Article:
NEW YORK -- It's been quite a run for Dan Savage, what with all the podcasting and tweeting and in-your-face defending of marriage equality.
Between speaking gigs, radio and TV appearances and the syndicated sex-advice column he writes from a desk that belonged to Ann Landers, Savage managed another book, "American Savage," out this week from Dutton.
Savage, 48, looks back on his mom, who died in 2008, takes us into his rationale for why cheating may just save your marriage and offers a glimpse of life at home with husband Terry Miller and their 15-year-old son.
He says he wanted to write the book in part because "you know, I'm kind of gay and kind of prominent and I've been slugging away at the marriage equality issue for a long time." But the book is about more than that. Savage talked to the AP about upsetting social conservatives, trashing the Bible and being among the first same-sex couples to legally marry in Washington state.
AP: How has becoming a father and watching your child grow changed you as a sex-advice columnist?
Savage: It has changed me a little bit. I've been getting letters from teenagers who are 14, 15 and 16 years old, and sexually active, and with questions or problems, and I would give them advice, and now when I get a letter from a 15-year-old I look at my son, who's 15, and I think, `You're too young to be reading my column, you're too young to be in this situation.'
It's that getting older and becoming a parent and sort of drifting into that hypocrisy and the great forgetting of what being 15 is like, because I was sexually active at 15 and I'm fine, but when it comes to your own kid, you look at your own kid and go, `No, no you have to wait at least 10 more years.' There's a surprising conservatism that parenting can unearth in your soul.
AP: Do you have any regrets about your speech last year at the high school journalism conference in which you said there was bull--- in the Bible and called a walkout by a small number of participants "a pansy-assed move?"
Savage: Yeah, I do. When you screw up you want to apologize and I did apologize for `pansy-assed.' That was name-calling and that was hypocritical of me. I didn't apologize for `bull----' in the Bible because there is, indeed, bull---- in the Bible. ... I don't pull punches when it comes to religion and I cannot avoid religion talking about the abuse of (lesbian, gay, bisexual and transgender) kids because so much has a religious motivation or rationalization.
AP: How does your late mother, who was a lay minister, influence your work?
Savage: My mother was really compassionate. There are three women I credit for sort of stumbling onto this gig and it being the right gig for me, and that was always Ann Landers, Xavier Hollander, who wrote the `Happy Hooker' column in Penthouse magazine, and my mother.
My mom was Dr. Phil for the neighborhood. I was a weird sort of sensitive mama's boy and I would be in the kitchen, you know, hanging out doing nothing, sitting under the table while my mother sat there and hashed out problems with neighbor ladies and gave them advice. It was really listening to my mother give advice, and talk things out and listen to people and pick up on what they wanted, what they didn't want. My mother used to say, `That's the way the world works. You make a living doing what I did as a woman for free.'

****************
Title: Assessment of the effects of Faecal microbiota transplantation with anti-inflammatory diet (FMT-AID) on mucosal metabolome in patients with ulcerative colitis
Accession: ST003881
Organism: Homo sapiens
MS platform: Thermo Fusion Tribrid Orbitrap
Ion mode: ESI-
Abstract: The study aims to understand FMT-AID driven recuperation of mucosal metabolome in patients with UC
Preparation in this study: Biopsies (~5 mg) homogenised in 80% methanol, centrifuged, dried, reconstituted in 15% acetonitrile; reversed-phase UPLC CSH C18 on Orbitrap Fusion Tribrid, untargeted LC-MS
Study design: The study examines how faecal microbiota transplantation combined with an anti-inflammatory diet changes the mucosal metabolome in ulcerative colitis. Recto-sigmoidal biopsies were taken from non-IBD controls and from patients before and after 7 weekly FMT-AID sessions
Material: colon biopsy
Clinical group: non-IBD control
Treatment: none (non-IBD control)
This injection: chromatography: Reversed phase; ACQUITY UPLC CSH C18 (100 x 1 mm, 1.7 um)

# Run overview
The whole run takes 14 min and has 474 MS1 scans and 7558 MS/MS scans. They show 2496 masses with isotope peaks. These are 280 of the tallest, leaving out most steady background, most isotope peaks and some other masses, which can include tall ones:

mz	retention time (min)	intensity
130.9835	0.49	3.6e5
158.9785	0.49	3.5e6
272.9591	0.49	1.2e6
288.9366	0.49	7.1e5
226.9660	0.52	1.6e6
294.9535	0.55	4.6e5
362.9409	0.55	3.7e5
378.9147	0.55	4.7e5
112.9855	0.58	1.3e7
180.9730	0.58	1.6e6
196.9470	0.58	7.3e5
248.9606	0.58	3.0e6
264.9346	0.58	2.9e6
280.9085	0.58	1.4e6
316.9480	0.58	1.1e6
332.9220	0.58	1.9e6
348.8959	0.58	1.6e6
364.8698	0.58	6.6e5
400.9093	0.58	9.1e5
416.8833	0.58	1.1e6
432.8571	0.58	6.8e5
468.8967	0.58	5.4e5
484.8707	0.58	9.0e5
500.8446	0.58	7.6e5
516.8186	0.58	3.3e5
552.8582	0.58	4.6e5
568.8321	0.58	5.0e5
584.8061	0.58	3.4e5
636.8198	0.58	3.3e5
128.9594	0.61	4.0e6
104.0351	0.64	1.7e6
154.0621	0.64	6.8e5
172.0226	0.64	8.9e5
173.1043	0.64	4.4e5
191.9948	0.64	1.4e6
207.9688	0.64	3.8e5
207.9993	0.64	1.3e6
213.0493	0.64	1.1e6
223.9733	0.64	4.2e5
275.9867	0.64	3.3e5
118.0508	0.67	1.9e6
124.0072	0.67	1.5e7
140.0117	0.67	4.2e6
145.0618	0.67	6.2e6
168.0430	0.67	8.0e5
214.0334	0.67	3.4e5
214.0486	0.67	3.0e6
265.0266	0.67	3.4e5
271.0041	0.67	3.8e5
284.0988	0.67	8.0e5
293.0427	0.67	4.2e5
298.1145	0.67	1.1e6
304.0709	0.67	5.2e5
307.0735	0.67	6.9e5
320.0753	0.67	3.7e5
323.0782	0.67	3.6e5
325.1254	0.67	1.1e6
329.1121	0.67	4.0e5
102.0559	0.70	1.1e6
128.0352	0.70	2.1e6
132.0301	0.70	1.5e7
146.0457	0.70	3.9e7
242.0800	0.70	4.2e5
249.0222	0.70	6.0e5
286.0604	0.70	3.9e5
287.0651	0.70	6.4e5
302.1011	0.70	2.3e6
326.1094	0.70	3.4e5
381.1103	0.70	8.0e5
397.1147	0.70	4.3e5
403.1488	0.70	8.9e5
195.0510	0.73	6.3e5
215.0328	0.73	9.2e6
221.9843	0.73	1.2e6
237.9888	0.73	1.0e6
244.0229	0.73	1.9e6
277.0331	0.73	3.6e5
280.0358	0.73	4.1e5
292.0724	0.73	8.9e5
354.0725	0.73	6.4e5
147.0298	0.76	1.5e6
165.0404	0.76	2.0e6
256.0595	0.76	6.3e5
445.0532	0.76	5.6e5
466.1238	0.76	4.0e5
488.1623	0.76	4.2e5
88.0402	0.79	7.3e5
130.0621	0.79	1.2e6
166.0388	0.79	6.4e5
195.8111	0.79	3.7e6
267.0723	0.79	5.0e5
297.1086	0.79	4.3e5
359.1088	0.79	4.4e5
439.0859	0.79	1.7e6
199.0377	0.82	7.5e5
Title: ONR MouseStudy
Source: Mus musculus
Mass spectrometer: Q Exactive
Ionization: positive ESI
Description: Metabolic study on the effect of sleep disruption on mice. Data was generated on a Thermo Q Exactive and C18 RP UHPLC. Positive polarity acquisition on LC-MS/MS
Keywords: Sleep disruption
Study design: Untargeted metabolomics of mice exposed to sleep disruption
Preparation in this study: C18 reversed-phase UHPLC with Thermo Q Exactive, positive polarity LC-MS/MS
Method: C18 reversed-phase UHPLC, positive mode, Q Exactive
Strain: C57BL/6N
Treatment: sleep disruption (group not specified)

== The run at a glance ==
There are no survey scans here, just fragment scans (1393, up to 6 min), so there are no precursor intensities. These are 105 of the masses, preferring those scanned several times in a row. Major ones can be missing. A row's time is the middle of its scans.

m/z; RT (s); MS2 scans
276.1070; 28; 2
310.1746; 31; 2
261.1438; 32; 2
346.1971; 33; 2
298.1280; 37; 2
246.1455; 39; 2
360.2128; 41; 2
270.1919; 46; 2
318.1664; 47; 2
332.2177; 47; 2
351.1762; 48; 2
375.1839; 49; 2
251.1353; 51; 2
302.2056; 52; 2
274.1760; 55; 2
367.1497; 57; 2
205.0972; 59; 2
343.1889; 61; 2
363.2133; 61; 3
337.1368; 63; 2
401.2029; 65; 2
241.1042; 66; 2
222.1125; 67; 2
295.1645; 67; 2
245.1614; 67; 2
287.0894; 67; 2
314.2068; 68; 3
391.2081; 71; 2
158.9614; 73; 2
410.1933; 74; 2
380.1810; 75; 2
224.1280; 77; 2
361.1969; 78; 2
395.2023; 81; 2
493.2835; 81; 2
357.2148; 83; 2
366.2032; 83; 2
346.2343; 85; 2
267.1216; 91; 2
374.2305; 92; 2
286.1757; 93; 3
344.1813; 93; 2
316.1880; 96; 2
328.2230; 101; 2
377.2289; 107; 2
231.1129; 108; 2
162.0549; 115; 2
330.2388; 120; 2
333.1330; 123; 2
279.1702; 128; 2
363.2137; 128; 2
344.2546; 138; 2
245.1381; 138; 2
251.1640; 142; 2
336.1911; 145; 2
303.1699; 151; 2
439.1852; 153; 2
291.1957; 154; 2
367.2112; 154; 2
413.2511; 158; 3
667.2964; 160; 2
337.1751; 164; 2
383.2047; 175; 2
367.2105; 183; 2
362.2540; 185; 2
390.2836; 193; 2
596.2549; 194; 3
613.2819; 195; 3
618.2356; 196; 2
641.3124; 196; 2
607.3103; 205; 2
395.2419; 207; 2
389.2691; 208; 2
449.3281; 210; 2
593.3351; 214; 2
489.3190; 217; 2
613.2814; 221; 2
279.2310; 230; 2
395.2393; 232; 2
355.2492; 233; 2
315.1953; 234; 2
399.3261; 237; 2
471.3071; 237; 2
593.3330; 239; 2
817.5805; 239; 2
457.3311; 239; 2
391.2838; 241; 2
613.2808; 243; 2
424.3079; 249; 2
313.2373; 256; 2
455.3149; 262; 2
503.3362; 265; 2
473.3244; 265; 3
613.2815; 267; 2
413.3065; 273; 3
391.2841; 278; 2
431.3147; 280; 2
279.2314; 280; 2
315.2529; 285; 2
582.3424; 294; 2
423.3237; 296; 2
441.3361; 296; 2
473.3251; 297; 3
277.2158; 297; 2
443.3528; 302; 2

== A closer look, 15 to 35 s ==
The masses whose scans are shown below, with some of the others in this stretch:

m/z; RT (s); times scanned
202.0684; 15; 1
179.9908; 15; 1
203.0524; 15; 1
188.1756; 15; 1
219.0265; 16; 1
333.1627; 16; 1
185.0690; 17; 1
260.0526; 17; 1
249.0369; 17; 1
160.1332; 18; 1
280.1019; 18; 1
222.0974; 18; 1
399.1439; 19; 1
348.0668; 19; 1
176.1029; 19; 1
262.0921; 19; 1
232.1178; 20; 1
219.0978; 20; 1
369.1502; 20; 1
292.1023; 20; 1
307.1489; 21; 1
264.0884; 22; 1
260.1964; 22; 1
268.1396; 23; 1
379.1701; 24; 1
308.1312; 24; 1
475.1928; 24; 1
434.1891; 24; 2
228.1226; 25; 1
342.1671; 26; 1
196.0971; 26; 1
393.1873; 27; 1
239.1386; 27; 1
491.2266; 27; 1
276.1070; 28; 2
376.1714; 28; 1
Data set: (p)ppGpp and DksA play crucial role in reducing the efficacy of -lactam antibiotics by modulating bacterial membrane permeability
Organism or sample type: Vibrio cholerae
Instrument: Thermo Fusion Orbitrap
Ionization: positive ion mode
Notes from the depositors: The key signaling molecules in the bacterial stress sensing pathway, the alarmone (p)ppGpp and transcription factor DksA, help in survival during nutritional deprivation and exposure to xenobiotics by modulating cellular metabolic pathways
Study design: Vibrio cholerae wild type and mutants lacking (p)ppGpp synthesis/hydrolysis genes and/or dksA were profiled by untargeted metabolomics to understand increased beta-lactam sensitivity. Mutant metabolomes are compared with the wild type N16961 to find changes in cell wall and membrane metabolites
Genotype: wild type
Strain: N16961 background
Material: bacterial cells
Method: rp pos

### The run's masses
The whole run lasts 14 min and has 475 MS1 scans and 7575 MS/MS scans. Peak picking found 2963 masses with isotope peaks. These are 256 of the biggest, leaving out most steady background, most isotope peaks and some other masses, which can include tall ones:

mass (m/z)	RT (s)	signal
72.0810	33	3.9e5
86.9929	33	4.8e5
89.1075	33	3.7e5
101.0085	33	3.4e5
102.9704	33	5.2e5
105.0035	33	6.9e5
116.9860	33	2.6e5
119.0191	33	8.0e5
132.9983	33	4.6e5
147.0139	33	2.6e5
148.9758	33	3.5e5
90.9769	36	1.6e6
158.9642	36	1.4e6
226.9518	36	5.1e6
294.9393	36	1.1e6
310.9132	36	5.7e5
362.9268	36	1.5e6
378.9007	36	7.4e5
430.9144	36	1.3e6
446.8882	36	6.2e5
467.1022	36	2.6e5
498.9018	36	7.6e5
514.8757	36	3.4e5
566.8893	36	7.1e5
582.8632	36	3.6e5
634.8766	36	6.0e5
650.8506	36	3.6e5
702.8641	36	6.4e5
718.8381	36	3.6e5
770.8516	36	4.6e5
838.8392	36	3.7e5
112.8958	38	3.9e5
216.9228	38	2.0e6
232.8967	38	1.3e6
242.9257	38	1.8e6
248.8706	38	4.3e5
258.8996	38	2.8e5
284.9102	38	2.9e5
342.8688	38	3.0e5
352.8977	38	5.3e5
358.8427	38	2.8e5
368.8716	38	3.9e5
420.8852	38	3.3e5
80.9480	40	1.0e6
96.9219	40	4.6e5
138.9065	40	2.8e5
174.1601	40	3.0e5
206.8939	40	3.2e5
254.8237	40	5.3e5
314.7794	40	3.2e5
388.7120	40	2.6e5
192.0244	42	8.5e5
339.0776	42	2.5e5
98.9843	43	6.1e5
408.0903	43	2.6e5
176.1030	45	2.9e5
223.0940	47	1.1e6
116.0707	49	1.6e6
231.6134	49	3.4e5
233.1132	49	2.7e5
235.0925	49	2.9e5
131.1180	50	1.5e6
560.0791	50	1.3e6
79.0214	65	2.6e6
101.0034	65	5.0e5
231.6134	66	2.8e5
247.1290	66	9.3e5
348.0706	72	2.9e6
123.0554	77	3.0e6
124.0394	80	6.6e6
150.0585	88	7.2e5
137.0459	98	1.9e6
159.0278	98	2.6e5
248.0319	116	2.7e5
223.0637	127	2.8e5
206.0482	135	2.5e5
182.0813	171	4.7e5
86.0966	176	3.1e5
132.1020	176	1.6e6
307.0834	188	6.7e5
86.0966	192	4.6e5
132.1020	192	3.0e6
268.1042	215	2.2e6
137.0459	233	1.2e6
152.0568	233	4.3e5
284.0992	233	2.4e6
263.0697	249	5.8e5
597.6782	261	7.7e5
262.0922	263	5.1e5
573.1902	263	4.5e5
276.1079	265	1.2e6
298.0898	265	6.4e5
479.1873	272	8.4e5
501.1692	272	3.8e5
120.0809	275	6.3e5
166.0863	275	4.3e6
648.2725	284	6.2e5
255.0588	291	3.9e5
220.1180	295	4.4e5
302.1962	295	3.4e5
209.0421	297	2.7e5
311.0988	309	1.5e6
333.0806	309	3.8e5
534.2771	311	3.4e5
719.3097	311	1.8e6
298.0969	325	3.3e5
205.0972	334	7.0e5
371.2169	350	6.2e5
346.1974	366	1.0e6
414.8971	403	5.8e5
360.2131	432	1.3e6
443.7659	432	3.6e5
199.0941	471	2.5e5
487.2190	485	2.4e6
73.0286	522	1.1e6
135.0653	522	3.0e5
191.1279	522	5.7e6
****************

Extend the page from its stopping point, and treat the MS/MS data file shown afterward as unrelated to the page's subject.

AP: Amid the backlash from religious conservatives over your speech to the high school journalism students, you invited Brian Brown of the National Organization for Marriage for dinner and a tense dinner-table debate, which has been viewed more than 200,000 times on YouTube. How was it off-camera, behind the scenes?
Savage: I didn't run it by Terry, that I was going to invite a very prominent anti-gay bigot into our house for dinner, so I had to come home and say, `Oh honey, guess who's coming to dinner?' That did not go over well. The debate itself was really tense. I think I over-prepared. It felt like all the pressure of Christmas and then none of the delight. You know, all the preparation for a big Christmas dinner and instead of it being Santa Claus and chocolates and presents showing up it's a bigot.
AP: How does your advice on cheating differ from your predecessors' advice on cheating in a committed, monogamous relationship?
Savage: The standard position is that cheating is always wrong, and that we as sex-advice professionals are never allowed to tell anyone that cheating is OK, or the right thing to do. And in reality, there are times when cheating is the right thing to do, when cheating is the lesser of two evils.
I don't think people should violate commitments. I don't think serial adulterers get a pass. I don't think that someone should make a commitment that they can't keep. But knowing what we know about infidelity – something like 60 percent of all men in long-term relationships and 40 percent of all women cheat at some point – our default position should not be cheating must always lead to divorce. ...
I look at a marriage and I see a life and a shared history. I see children. I see shared property. I see shared goals. I see real love and longevity, and then there's an infidelity. ... There are cases where women and sometimes men later in life are no longer interested in sex at all and cannot fake it and it's emotionally scarring and traumatizing to fake it and go through the motions. What is the solution, divorce? Or some allowance, some accommodation, the turning of a blind eye. There's a lot of marriages like that, where late in life it's just not about sex anymore.
I'm a conservative. That's the irony. I think people should be the Clintons, not the Sanfords. I think people should be Anthony Weiner and his wife and not to default to divorce.
AP: Tell me about Dec. 9, 2012, the day you got married at Seattle's city hall, having previously been married to Terry in Canada, and the day marriage became legal in Washington state for same-sex couples.
Savage: It was just beautiful, 140-some couples married that day. What you saw were these same-sex couples who had been together 10, 20, 30, 40 years, their friends and their families. What was really remarkable about it was all the heterosexual people there who were volunteering, who were assisting.